Pixlr is available from Autodesk, which makes some pretty powerful software tools across several professions.
Pixlr is actually available in four different versions as web apps:
- Pixlr Express
- Pixlr Editor
- Pixlr O-Matic
- Pixlr Touch Up
While I mentioned simplicity in online editors at the start, Polarr is probably the one that is closest to a professional toolset. The controls look and work like the Adobe’s professional Lightroom app, which runs $150. You can use Polarr in your browser or install it as a Chrome app. It’s also available on iOS.
Stepping way back to the basic photo editing is Canva, which is actually more of a design tool. There are tons of great, free design templates and backgrounds that you can add your images to. But there are also some premium ones that you’ll have to pay for.
If you’ve got a small business or some other effort that you are trying to promote, Canva will probably help you do that job better than you can on your own if you don’t possess the skills for creating your own designs.
Fotor is a more basic flash editor with a very simple an easy-to-use toolset. You won’t get the power and finesse that you get out of Pixlr Editor or Polarr but the learning curve is basic.
It’s easy to make basic adjustments or pick from presets. You can add frames and text as you move through the editing tabs as well.
PicMonkey is a lot like Fotor in terms of the layout and ease of use. One cool feature I noticed immediately in PicMonkey is the ability to edit a photo with the appropriate dimensions for a Facebook cover photo, which is currently 851 x 315. In the crop too, just select the Facebook Timeline preset and it will give the right proportions.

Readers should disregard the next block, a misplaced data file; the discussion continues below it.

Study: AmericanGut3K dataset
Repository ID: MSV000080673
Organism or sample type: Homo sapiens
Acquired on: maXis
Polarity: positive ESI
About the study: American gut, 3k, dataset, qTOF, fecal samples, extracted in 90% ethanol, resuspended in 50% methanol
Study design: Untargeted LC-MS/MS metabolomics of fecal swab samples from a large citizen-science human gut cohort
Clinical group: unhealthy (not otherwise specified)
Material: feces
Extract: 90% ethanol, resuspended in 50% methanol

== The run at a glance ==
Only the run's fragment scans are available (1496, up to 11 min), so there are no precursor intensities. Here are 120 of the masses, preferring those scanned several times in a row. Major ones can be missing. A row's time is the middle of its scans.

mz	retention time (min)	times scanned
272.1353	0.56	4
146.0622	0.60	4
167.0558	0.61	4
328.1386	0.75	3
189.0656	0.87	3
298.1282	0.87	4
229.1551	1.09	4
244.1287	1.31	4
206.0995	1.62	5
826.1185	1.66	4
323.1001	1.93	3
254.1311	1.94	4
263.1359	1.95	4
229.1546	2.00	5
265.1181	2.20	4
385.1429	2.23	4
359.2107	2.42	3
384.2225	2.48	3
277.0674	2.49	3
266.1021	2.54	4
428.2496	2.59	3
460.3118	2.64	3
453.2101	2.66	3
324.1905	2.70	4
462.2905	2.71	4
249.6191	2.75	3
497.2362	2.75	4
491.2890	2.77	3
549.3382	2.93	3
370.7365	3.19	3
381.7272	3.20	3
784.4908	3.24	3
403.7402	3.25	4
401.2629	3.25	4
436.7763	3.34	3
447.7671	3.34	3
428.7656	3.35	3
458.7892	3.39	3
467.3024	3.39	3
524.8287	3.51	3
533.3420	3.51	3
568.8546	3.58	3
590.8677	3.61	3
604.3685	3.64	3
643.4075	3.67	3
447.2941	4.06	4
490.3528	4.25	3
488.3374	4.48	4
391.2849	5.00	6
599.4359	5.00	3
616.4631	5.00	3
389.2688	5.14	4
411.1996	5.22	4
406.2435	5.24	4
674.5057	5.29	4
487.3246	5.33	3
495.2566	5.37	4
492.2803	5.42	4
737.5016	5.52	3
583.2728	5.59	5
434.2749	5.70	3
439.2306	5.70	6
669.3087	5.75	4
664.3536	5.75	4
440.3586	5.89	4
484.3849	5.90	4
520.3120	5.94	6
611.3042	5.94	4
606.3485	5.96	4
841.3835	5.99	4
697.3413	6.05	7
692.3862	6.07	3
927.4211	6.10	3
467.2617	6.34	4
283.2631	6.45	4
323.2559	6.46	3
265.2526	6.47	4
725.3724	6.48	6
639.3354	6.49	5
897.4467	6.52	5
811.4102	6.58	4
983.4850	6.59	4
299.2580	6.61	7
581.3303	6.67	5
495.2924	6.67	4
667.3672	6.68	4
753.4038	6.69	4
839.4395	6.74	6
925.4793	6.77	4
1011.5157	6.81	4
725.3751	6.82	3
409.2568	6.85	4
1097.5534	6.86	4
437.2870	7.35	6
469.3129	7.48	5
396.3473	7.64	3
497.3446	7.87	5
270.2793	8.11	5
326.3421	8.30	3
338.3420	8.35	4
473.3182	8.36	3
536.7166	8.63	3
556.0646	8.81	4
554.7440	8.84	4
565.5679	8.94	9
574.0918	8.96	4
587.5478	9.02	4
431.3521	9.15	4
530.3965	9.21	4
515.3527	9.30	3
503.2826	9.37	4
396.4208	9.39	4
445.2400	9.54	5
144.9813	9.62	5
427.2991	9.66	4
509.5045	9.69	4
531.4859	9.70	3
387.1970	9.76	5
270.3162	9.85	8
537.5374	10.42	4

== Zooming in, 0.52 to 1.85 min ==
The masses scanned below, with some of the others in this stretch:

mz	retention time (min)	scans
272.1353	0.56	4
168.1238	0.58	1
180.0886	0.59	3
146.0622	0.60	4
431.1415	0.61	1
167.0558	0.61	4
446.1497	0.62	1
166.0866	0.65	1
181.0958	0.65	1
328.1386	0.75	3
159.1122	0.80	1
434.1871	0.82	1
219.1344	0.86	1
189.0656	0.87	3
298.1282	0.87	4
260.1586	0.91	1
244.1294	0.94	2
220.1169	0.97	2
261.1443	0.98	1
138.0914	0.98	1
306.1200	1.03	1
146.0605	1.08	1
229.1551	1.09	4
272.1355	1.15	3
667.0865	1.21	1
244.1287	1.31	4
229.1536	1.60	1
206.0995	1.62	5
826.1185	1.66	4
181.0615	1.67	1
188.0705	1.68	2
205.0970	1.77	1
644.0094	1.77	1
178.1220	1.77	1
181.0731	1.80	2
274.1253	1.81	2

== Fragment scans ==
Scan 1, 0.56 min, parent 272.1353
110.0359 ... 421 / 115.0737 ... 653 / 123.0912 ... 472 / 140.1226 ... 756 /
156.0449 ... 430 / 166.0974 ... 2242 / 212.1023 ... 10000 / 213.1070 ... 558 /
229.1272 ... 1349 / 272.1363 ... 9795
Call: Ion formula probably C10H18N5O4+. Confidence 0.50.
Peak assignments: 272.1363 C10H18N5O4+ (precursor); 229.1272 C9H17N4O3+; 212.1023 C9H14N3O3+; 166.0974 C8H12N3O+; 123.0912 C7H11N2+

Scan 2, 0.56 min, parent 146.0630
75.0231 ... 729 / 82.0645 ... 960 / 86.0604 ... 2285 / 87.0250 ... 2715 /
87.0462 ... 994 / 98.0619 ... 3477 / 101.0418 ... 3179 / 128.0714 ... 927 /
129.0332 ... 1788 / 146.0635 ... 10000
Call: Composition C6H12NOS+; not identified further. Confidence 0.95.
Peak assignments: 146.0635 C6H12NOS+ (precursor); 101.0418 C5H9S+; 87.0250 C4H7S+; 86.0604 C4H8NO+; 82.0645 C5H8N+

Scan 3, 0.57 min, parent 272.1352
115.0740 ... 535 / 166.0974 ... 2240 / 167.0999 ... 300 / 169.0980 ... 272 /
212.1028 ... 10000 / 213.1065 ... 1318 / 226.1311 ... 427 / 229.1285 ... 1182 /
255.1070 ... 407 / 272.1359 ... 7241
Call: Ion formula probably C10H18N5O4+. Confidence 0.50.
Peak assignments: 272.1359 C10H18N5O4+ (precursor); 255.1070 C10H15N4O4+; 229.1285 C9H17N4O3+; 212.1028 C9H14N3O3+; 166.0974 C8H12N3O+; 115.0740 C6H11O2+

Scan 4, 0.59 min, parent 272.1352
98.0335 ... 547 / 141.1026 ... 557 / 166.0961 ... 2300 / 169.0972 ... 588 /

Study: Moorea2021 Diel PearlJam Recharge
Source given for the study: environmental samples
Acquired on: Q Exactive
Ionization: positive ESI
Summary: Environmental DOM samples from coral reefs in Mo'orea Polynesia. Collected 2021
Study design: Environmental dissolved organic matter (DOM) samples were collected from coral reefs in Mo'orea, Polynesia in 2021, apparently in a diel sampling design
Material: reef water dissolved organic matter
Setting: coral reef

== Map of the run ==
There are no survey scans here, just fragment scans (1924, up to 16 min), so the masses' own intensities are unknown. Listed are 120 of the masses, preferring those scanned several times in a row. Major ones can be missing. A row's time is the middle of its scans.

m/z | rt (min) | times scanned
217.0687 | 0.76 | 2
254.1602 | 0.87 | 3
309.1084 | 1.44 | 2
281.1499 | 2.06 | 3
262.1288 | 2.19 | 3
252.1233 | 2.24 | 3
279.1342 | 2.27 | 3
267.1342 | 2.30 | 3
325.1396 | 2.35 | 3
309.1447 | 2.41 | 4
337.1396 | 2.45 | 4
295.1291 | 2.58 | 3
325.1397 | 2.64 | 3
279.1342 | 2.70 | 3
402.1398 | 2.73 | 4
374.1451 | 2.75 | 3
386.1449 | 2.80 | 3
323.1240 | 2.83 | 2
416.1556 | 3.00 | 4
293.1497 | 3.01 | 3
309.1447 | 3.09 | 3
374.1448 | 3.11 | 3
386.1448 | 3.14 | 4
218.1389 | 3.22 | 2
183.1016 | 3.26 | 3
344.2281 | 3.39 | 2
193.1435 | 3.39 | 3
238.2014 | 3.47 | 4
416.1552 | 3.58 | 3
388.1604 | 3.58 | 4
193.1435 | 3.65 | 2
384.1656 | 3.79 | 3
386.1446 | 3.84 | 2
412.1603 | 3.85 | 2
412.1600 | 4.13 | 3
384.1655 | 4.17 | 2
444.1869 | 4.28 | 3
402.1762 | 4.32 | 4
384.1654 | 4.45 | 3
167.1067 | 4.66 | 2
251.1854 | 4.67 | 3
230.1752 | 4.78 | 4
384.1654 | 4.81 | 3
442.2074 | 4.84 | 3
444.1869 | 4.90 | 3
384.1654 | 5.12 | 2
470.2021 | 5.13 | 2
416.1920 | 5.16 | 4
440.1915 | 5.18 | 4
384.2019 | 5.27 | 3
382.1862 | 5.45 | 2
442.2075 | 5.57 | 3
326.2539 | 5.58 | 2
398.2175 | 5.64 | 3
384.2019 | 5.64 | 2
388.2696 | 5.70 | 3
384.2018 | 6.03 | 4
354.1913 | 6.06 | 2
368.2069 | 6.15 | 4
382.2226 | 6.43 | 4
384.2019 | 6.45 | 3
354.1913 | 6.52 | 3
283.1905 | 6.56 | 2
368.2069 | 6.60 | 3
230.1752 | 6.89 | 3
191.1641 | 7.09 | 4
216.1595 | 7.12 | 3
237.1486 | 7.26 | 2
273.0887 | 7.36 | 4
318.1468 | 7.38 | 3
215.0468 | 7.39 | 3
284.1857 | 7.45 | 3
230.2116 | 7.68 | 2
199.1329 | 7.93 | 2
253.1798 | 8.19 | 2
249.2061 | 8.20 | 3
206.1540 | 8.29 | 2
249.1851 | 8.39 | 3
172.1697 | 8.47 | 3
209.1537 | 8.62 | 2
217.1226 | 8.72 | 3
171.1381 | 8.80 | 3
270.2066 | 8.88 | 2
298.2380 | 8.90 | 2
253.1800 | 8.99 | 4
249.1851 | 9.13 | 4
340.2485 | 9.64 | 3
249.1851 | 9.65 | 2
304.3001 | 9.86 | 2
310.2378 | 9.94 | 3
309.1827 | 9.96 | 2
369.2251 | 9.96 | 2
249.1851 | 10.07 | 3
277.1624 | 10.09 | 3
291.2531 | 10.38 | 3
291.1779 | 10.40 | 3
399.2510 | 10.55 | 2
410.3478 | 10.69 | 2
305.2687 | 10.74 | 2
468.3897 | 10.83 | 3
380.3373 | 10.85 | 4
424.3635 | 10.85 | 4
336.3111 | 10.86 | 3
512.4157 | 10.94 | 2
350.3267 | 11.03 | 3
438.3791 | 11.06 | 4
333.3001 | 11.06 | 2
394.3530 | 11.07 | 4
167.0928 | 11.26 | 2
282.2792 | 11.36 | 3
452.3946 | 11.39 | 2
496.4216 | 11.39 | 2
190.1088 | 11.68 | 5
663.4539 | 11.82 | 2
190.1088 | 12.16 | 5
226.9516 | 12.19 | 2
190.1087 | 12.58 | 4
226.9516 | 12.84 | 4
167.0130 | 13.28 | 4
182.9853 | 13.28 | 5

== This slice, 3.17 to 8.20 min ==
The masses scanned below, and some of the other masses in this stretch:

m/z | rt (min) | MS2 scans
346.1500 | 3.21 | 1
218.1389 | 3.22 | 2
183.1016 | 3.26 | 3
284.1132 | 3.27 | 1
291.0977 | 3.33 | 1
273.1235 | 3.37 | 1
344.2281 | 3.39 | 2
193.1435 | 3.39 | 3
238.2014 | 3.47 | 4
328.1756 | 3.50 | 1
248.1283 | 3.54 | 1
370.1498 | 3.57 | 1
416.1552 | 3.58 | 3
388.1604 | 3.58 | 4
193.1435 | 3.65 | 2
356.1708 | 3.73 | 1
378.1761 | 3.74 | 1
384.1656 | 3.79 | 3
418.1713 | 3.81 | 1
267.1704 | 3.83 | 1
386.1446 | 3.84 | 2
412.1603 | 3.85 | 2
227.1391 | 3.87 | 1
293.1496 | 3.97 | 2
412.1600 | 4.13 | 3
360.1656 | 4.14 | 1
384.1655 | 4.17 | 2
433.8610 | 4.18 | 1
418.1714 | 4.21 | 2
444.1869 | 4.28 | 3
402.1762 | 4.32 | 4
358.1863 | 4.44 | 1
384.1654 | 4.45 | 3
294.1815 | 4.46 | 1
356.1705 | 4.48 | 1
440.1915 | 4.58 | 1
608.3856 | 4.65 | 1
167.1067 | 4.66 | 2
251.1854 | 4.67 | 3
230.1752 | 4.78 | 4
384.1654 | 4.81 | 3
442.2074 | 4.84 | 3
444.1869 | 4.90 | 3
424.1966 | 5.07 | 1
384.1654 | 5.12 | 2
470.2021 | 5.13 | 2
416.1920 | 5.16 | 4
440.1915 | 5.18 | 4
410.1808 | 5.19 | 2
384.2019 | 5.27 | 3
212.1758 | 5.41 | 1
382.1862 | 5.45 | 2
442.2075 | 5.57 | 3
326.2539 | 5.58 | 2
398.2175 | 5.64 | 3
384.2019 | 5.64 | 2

You have to live with a constant ad to the right of your edit space, but again, this is free.
Photobucket has a fairly rudimentary editor compared to some of these other tools but it has the basics covered and it has a decent selection of filters. While I would probably choose Fotor or PicMonkey as a simple editor over Photobucket, there are tons of printing and products you can order direct from the Photobucket interface.
The Photoshop Express editor proves loads of editing tools and those familiar with Photoshop may be more comfortable here. It actually has local adjustment tools like dodge and burn as well.
Clicking Auto Correct will give you a series of images that Photoshop thinks will work the best of your photo. You can mouse over each preview to see it apply to your larger image. When you find one you like, just click to apply the effect. The other effects work the same way but the popular retro presets we find in other editors aren’t present in Photoshop Express. You can also add text, along with stickers and speech bubbles in the “Decorate” tab.
Post from: http://www.photographybay.com